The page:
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ARS Home » Southeast Area » Byron, Georgia » Fruit and Tree Nut Research » Research » Publications at this Location » Publication #194996

Title: Pecan tree biomass estimates

item Smith, Michael
item Wood, Bruce

Submitted to: HortScience
Publication Type: Peer Reviewed Journal
Publication Acceptance Date: 5/18/2006
Publication Date: 8/1/2006
Citation: Smith, M., Wood, B.W. 2006. Pecan tree biomass estimates. HortScience. 41(5):1286-1291.

Interpretive Summary: The ability of pecan tree researchers to accurately determine amount of tree chemical or biomass components on a whole-tree basis is critical for determination of many different factors needed for studies in tree biology and ecology. A series of equations were developed that enable scientists to accurately estimate biomass components of pecan trees by simply measuring tree trunk diameter. These equations enable advancement of tree physiology, ecology, and horticultural sciences and therefore refinement of farming strategies to minimize economic cost while ensuring protection of the environment.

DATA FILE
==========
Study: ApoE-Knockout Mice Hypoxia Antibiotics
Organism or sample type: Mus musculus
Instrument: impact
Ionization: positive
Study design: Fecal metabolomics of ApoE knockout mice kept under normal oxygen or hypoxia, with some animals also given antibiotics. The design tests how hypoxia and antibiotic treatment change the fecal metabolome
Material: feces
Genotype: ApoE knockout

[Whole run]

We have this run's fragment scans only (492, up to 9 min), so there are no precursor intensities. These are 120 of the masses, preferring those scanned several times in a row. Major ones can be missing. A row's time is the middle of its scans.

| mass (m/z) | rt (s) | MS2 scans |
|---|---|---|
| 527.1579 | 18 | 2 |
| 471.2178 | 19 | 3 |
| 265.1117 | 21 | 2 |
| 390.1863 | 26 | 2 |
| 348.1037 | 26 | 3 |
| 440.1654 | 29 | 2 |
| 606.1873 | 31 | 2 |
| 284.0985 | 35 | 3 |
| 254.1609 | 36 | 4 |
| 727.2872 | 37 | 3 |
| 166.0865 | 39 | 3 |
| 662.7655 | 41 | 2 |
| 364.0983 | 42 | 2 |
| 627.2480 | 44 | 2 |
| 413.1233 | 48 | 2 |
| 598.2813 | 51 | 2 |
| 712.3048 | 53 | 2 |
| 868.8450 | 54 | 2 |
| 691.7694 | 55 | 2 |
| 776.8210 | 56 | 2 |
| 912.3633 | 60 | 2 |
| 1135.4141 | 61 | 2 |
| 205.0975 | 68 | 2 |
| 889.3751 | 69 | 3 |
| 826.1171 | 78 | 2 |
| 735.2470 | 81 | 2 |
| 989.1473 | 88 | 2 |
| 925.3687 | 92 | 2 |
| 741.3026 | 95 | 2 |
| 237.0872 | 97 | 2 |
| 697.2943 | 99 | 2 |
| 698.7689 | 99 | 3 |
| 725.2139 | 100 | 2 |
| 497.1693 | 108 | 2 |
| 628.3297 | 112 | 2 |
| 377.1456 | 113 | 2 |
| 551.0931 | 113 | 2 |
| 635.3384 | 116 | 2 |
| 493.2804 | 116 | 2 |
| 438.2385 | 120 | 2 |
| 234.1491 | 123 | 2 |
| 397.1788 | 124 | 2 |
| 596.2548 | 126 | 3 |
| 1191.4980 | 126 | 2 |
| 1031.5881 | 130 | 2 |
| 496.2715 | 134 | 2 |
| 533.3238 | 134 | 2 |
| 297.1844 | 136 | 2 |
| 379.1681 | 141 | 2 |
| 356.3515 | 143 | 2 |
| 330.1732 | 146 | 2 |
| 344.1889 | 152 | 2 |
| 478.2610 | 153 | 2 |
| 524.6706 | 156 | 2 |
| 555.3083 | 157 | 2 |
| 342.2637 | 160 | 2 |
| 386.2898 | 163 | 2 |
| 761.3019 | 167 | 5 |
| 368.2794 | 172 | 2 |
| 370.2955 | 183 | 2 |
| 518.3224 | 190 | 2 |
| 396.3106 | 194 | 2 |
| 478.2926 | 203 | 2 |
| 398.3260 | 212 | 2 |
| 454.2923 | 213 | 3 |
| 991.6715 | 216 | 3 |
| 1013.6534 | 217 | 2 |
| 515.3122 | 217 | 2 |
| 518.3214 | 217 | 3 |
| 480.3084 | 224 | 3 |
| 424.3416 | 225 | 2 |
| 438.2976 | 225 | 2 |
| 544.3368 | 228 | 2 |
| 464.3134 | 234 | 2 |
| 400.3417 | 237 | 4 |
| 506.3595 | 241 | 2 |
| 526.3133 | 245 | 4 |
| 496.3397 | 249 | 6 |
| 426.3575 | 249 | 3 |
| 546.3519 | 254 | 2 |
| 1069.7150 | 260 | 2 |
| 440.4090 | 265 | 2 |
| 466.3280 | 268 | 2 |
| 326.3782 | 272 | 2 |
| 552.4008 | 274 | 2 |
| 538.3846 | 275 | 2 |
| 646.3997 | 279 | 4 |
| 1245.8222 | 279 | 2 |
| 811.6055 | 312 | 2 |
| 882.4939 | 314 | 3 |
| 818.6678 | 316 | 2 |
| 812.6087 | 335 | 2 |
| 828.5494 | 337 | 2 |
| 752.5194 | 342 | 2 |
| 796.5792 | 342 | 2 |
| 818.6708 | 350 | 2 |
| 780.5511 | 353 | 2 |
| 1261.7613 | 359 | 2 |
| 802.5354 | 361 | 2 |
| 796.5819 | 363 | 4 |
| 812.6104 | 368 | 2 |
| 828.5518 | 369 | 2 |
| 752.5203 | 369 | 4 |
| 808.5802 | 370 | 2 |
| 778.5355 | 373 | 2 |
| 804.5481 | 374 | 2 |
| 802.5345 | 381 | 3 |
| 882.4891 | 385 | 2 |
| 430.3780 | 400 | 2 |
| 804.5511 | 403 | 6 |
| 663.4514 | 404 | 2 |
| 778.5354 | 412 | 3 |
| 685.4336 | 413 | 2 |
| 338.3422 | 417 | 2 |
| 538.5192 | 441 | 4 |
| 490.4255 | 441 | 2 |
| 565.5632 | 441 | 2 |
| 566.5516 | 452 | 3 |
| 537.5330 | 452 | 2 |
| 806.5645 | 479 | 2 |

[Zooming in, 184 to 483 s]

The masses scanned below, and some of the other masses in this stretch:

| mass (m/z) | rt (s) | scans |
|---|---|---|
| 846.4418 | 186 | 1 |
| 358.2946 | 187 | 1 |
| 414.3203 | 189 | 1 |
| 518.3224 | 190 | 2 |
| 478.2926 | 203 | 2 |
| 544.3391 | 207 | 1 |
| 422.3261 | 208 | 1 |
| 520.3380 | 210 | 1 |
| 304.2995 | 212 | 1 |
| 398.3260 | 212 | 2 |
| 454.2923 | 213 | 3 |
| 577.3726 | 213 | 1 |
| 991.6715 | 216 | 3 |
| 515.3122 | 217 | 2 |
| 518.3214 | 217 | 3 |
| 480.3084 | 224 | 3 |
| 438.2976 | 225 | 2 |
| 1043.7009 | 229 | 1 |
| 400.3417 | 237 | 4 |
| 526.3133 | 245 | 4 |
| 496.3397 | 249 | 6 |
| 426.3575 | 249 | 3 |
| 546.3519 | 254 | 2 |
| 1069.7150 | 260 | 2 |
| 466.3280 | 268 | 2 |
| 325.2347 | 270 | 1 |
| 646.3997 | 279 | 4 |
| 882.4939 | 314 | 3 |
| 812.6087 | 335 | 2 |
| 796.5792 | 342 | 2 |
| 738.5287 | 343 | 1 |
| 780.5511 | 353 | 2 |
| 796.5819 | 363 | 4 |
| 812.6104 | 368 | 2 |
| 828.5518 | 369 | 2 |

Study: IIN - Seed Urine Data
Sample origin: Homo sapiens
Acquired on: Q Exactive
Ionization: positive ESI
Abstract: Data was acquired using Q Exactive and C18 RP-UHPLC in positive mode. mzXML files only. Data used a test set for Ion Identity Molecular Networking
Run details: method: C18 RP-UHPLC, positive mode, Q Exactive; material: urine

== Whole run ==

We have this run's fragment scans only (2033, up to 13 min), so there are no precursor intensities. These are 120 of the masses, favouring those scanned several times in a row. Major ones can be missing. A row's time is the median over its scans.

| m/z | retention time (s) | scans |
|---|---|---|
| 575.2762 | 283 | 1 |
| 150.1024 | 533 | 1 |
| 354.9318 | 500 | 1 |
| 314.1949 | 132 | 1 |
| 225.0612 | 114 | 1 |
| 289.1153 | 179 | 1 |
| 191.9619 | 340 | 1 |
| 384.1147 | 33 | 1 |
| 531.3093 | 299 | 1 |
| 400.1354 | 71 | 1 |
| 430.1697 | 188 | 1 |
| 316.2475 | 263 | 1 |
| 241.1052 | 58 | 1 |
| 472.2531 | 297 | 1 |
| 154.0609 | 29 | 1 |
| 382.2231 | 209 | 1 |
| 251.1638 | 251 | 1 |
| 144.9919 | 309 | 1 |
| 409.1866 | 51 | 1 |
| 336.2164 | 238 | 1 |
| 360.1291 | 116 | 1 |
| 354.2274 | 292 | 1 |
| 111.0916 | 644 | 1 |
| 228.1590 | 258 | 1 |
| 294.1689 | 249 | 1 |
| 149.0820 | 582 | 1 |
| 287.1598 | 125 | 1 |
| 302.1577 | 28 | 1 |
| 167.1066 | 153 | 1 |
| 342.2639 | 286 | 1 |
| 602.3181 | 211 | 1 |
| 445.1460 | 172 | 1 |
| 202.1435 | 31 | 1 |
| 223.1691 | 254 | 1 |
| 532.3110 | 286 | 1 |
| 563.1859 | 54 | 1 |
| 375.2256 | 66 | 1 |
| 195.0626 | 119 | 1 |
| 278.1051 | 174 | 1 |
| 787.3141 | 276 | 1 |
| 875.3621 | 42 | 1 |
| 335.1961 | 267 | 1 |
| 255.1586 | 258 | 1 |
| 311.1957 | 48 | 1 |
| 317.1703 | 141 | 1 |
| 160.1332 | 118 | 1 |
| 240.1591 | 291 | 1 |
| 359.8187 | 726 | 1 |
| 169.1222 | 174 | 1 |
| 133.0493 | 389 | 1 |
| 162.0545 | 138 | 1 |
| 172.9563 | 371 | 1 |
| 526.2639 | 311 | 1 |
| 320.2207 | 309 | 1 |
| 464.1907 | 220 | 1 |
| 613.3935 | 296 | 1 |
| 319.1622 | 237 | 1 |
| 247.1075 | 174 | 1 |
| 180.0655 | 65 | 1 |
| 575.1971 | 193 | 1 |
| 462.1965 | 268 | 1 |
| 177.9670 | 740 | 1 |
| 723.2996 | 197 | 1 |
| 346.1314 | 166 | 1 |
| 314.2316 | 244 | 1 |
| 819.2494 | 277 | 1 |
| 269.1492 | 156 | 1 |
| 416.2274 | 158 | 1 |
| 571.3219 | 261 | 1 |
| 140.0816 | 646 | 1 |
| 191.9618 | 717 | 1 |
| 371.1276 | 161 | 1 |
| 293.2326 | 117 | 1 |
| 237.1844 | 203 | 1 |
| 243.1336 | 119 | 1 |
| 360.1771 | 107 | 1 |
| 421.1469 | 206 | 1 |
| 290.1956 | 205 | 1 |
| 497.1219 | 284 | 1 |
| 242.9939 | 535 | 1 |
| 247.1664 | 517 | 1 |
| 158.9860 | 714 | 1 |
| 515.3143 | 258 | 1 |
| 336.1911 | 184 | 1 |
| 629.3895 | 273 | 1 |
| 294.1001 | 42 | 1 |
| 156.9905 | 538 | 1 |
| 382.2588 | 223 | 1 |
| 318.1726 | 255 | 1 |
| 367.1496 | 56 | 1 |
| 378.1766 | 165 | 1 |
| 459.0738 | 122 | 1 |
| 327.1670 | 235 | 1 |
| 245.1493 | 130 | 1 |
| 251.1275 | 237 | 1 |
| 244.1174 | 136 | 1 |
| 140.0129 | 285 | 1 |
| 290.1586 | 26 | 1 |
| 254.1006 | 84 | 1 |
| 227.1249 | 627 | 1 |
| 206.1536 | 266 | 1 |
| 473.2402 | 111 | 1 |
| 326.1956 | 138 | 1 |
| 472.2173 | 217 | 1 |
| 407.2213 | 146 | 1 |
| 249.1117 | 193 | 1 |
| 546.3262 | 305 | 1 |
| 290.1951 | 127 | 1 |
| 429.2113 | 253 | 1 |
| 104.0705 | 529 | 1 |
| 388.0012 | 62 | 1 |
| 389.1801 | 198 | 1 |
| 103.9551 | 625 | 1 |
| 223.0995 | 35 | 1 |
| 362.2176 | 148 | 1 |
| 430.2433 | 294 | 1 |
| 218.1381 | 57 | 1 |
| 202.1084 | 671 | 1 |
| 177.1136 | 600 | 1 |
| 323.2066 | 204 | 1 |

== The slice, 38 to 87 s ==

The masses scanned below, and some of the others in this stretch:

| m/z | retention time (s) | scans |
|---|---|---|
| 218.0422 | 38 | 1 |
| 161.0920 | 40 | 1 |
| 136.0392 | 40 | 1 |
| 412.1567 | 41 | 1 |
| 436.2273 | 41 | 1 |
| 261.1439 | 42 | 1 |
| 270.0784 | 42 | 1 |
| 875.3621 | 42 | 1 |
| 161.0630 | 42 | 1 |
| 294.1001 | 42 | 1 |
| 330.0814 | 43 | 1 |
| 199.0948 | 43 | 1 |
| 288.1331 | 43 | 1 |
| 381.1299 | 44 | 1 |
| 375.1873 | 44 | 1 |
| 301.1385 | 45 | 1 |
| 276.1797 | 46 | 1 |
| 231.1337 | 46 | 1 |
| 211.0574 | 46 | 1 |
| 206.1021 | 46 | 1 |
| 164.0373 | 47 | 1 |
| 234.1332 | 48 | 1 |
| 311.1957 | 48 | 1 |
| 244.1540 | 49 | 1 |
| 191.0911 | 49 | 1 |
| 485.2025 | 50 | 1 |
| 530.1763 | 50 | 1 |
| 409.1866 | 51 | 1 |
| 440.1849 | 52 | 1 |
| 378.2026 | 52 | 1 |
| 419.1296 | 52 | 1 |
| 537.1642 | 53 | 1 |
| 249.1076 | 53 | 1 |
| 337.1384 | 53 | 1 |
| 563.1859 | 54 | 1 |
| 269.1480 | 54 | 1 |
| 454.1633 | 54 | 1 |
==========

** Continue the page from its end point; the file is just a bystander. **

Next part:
Technical Abstract: Allometric equations were developed for orchard-grown pecan [Carya illinoinensis (Wangenh.) C. Koch] trees. Trees, ranging in size from 22 to 33 cm in trunk diameter 1.4 m above the ground, were destructively harvested from two sites. The entire above-ground portion of the trees was harvested and then divided into leaves, current season’s shoots, and branches > 1-year-old plus trunk. Roots were sampled by digging a trench beginning beneath the trunk and extending to one-half the distance to an adjacent tree, then separating the roots from the soil. Roots were then divided into those < 1 cm diameter and > 1 cm in diameter. Equations in the form Y = eaXb were developed to estimate dry biomass of most tree components and the whole tree where Y = dry weight, e = the base of the natural logarithm 2.71828, X = the trunk diameter at 1.4 m above the ground and a and b are coefficients. A linear equation provided the best fit for estimating the weight of current season's growth. Power equations were also developed to estimate the weights of inner bark and wood for different size trunks or branches.